NSA Walks IT Admins Through Common Vulnerabilities Exploited by Chinese State-Sponsored Hackers

The US National Security Agency (NSA) has issued a cybersecurity advisory listing a range of vulnerabilities known to be recently leveraged by Chinese state-sponsored actors to hack US entities.

Most of the vulnerabilities listed by the agency “can be exploited to gain initial access to victim networks using products that are directly accessible from the Internet and act as gateways to internal networks,” the NSA says.

“The majority of the products are either for remote access or for external web services, and should be prioritized for immediate patching,” according to the notice.

The NSA says it is aware that National Security Systems, Defense Industrial Base, and Department of Defense networks are consistently scanned and targeted by Chinese state-sponsored hackers. The agency therefore recommends that “critical system owners consider these actions a priority, in order to mitigate the loss of sensitive information that could impact U.S. policies, strategies, plans, and competitive advantage.”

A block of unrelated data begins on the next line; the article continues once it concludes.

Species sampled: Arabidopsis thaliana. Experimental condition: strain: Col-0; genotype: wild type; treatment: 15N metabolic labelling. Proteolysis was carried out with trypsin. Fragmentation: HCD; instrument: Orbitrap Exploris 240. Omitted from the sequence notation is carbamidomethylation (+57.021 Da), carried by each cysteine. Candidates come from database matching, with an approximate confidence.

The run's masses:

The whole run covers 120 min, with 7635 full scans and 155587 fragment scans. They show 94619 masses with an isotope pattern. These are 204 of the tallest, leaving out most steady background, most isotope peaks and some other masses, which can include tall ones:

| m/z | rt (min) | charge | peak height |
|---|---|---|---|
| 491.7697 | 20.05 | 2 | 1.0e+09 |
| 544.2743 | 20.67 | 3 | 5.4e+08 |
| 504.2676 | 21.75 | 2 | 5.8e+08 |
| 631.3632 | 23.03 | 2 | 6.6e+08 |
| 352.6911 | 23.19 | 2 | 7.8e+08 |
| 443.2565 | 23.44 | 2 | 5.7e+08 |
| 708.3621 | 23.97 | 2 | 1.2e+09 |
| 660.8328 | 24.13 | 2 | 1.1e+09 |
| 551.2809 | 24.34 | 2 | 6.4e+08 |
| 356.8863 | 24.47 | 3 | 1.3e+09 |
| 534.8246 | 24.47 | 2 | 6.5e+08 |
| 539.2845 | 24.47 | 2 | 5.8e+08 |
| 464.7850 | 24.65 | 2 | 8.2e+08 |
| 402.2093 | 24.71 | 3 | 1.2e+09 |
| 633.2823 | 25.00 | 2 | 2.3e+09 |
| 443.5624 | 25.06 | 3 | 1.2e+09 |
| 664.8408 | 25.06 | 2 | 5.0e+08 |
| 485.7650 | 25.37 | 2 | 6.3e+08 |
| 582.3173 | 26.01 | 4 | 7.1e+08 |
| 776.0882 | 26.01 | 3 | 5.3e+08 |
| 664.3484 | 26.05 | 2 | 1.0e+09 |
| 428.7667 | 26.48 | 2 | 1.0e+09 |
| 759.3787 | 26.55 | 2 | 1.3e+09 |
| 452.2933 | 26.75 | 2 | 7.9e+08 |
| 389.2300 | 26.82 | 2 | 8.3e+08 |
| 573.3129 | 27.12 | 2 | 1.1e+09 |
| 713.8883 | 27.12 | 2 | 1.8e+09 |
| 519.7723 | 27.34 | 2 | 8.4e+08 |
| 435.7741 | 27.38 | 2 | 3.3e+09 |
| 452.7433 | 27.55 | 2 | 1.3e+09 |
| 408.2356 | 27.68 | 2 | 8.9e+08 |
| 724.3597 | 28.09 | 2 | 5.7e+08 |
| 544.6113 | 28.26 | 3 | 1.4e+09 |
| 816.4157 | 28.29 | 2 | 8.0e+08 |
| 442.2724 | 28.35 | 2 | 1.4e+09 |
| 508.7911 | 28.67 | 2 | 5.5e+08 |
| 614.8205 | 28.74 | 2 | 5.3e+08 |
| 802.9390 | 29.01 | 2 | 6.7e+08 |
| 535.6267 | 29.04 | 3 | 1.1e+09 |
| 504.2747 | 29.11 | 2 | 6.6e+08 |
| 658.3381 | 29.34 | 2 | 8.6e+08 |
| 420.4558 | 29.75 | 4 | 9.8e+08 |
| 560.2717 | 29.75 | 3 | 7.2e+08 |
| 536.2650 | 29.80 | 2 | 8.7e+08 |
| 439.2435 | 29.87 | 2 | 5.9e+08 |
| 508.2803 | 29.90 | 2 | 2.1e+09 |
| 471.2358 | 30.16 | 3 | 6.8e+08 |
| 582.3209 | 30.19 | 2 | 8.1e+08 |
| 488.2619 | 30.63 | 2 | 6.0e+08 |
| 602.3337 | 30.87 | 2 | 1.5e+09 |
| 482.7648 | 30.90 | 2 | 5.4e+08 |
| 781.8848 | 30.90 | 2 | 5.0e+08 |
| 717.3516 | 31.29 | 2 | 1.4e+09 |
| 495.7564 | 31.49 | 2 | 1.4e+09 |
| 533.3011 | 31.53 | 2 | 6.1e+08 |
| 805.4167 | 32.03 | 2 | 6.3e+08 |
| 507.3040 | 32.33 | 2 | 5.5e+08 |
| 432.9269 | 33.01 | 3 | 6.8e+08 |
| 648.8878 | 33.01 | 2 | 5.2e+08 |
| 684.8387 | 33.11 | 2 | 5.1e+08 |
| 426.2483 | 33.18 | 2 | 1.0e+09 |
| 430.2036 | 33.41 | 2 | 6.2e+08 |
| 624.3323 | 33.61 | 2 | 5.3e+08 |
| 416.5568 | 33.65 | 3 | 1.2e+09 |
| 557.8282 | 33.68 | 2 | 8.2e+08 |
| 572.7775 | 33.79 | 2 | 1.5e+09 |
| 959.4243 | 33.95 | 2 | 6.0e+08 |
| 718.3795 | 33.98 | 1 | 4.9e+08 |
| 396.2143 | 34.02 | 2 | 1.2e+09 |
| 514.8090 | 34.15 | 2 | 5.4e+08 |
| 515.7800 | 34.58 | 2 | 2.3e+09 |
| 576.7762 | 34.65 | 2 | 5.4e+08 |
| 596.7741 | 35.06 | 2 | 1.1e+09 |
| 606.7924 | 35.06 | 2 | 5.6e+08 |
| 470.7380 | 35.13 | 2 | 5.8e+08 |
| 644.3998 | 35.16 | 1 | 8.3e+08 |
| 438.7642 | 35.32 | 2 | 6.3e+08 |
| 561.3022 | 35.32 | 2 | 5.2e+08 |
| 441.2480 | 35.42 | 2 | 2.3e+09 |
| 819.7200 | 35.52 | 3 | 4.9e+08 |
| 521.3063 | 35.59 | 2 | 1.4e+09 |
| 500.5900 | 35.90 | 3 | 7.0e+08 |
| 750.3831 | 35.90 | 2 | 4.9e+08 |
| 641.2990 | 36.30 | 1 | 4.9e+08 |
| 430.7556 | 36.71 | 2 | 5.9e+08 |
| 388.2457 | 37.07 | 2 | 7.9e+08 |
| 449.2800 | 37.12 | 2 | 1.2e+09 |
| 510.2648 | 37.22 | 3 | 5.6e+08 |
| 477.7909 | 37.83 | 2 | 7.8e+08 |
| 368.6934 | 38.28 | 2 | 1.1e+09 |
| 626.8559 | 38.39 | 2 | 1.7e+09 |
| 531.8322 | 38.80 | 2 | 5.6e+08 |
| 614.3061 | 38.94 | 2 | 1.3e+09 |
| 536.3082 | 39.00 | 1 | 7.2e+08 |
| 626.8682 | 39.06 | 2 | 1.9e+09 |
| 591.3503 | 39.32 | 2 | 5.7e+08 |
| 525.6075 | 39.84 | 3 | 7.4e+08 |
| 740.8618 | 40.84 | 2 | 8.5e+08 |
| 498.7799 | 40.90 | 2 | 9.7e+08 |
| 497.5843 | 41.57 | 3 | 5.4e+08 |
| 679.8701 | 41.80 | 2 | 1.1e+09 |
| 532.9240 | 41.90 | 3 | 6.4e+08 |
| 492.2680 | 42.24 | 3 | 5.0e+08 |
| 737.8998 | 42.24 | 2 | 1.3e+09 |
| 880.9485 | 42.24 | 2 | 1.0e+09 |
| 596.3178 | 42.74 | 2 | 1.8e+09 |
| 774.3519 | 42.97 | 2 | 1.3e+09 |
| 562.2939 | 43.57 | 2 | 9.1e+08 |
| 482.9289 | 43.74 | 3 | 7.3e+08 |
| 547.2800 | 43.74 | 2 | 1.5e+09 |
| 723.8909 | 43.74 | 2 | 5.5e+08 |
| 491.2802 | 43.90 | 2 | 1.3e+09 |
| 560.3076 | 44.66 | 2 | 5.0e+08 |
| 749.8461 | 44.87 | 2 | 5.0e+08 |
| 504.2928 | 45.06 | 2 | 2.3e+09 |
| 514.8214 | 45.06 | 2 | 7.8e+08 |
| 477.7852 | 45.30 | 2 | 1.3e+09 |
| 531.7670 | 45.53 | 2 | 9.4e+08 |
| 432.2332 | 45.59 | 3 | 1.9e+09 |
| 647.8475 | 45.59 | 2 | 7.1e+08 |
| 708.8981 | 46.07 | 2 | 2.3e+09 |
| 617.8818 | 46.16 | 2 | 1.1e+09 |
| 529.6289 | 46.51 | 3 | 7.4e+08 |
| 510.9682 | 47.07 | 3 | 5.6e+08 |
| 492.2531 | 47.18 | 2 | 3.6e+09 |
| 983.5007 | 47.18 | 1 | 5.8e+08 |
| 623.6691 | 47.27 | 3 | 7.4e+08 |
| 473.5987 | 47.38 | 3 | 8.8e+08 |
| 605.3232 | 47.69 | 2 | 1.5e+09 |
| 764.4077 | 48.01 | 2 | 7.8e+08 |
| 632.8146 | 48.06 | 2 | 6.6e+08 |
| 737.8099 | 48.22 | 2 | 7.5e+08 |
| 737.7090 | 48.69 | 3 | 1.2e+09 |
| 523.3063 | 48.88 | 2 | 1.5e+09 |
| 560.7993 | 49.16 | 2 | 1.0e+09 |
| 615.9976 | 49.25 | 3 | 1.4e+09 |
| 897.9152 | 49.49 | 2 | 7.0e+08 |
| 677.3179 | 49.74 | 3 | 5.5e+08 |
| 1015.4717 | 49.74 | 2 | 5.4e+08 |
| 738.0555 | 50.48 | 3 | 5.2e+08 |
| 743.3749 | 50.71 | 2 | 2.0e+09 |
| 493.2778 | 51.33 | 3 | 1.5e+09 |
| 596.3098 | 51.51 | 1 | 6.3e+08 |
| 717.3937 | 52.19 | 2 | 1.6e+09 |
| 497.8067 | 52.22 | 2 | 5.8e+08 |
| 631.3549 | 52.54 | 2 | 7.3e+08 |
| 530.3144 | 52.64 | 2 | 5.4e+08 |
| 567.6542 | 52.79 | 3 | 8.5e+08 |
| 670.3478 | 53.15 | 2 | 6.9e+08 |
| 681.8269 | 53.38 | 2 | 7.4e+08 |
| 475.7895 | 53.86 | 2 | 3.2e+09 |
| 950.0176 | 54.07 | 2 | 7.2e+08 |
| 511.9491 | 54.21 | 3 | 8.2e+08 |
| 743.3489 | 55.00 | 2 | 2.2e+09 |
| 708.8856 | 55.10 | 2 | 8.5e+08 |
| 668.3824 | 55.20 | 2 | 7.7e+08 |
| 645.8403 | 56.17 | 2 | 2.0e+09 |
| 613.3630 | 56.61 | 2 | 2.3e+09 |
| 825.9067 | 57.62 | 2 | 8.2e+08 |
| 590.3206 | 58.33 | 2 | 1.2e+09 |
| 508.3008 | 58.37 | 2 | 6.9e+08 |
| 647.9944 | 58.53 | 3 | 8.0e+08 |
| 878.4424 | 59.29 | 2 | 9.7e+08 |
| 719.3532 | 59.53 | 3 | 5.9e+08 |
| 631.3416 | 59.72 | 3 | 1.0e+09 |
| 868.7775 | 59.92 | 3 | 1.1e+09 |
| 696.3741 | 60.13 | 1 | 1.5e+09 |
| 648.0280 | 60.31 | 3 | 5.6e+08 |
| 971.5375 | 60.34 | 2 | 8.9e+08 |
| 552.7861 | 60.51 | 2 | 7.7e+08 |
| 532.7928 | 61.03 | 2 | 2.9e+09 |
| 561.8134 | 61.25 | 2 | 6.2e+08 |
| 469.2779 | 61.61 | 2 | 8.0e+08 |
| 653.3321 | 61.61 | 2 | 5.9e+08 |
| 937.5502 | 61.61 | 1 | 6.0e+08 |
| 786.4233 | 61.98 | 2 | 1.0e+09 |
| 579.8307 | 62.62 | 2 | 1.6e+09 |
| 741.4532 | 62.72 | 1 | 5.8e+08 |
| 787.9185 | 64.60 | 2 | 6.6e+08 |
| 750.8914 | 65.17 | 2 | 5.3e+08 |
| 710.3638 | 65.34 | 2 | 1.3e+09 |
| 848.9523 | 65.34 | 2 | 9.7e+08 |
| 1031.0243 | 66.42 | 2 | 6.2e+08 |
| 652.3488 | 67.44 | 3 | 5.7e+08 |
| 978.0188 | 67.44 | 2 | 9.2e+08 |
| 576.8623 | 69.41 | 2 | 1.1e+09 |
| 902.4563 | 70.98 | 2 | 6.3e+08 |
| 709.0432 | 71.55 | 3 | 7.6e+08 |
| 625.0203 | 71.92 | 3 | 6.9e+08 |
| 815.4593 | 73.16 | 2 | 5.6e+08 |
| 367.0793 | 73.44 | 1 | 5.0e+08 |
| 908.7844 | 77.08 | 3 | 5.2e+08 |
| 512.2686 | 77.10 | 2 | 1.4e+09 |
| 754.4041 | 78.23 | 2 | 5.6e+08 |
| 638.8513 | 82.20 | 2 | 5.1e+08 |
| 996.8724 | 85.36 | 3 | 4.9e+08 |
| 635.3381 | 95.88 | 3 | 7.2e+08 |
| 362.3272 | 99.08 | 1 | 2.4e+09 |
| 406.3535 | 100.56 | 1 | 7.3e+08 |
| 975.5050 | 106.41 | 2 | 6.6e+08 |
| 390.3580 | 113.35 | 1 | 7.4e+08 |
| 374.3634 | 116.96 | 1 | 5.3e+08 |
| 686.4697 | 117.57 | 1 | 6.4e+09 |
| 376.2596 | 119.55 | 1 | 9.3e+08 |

In a bid to get IT administrators to listen, the NSA notes that the same process for planning the exploitation of a computer network by any sophisticated cyber actor is also actively being used by Chinese state-sponsored hackers against American entities.

“They often first identify a target, gather technical information on the target, identify any vulnerabilities associated with the target, develop or re-use an exploit for those vulnerabilities, and then launch their exploitation operation,” the NSA warns.

A list of general mitigation steps is also provided, including rule-of-thumb tips like keep systems up to date, apply patches, make password changes to compromised accounts, disable external management capabilities and set up out-of-band management networks, block obsolete or unused protocols, use proper network configurations and monitor logs for signs of compromise.

In a press release issued this week, NSA Cybersecurity Director Anne Neuberger said the agency hopes the document will enable cybersecurity professionals to “gain actionable information to prioritize efforts and secure their systems.”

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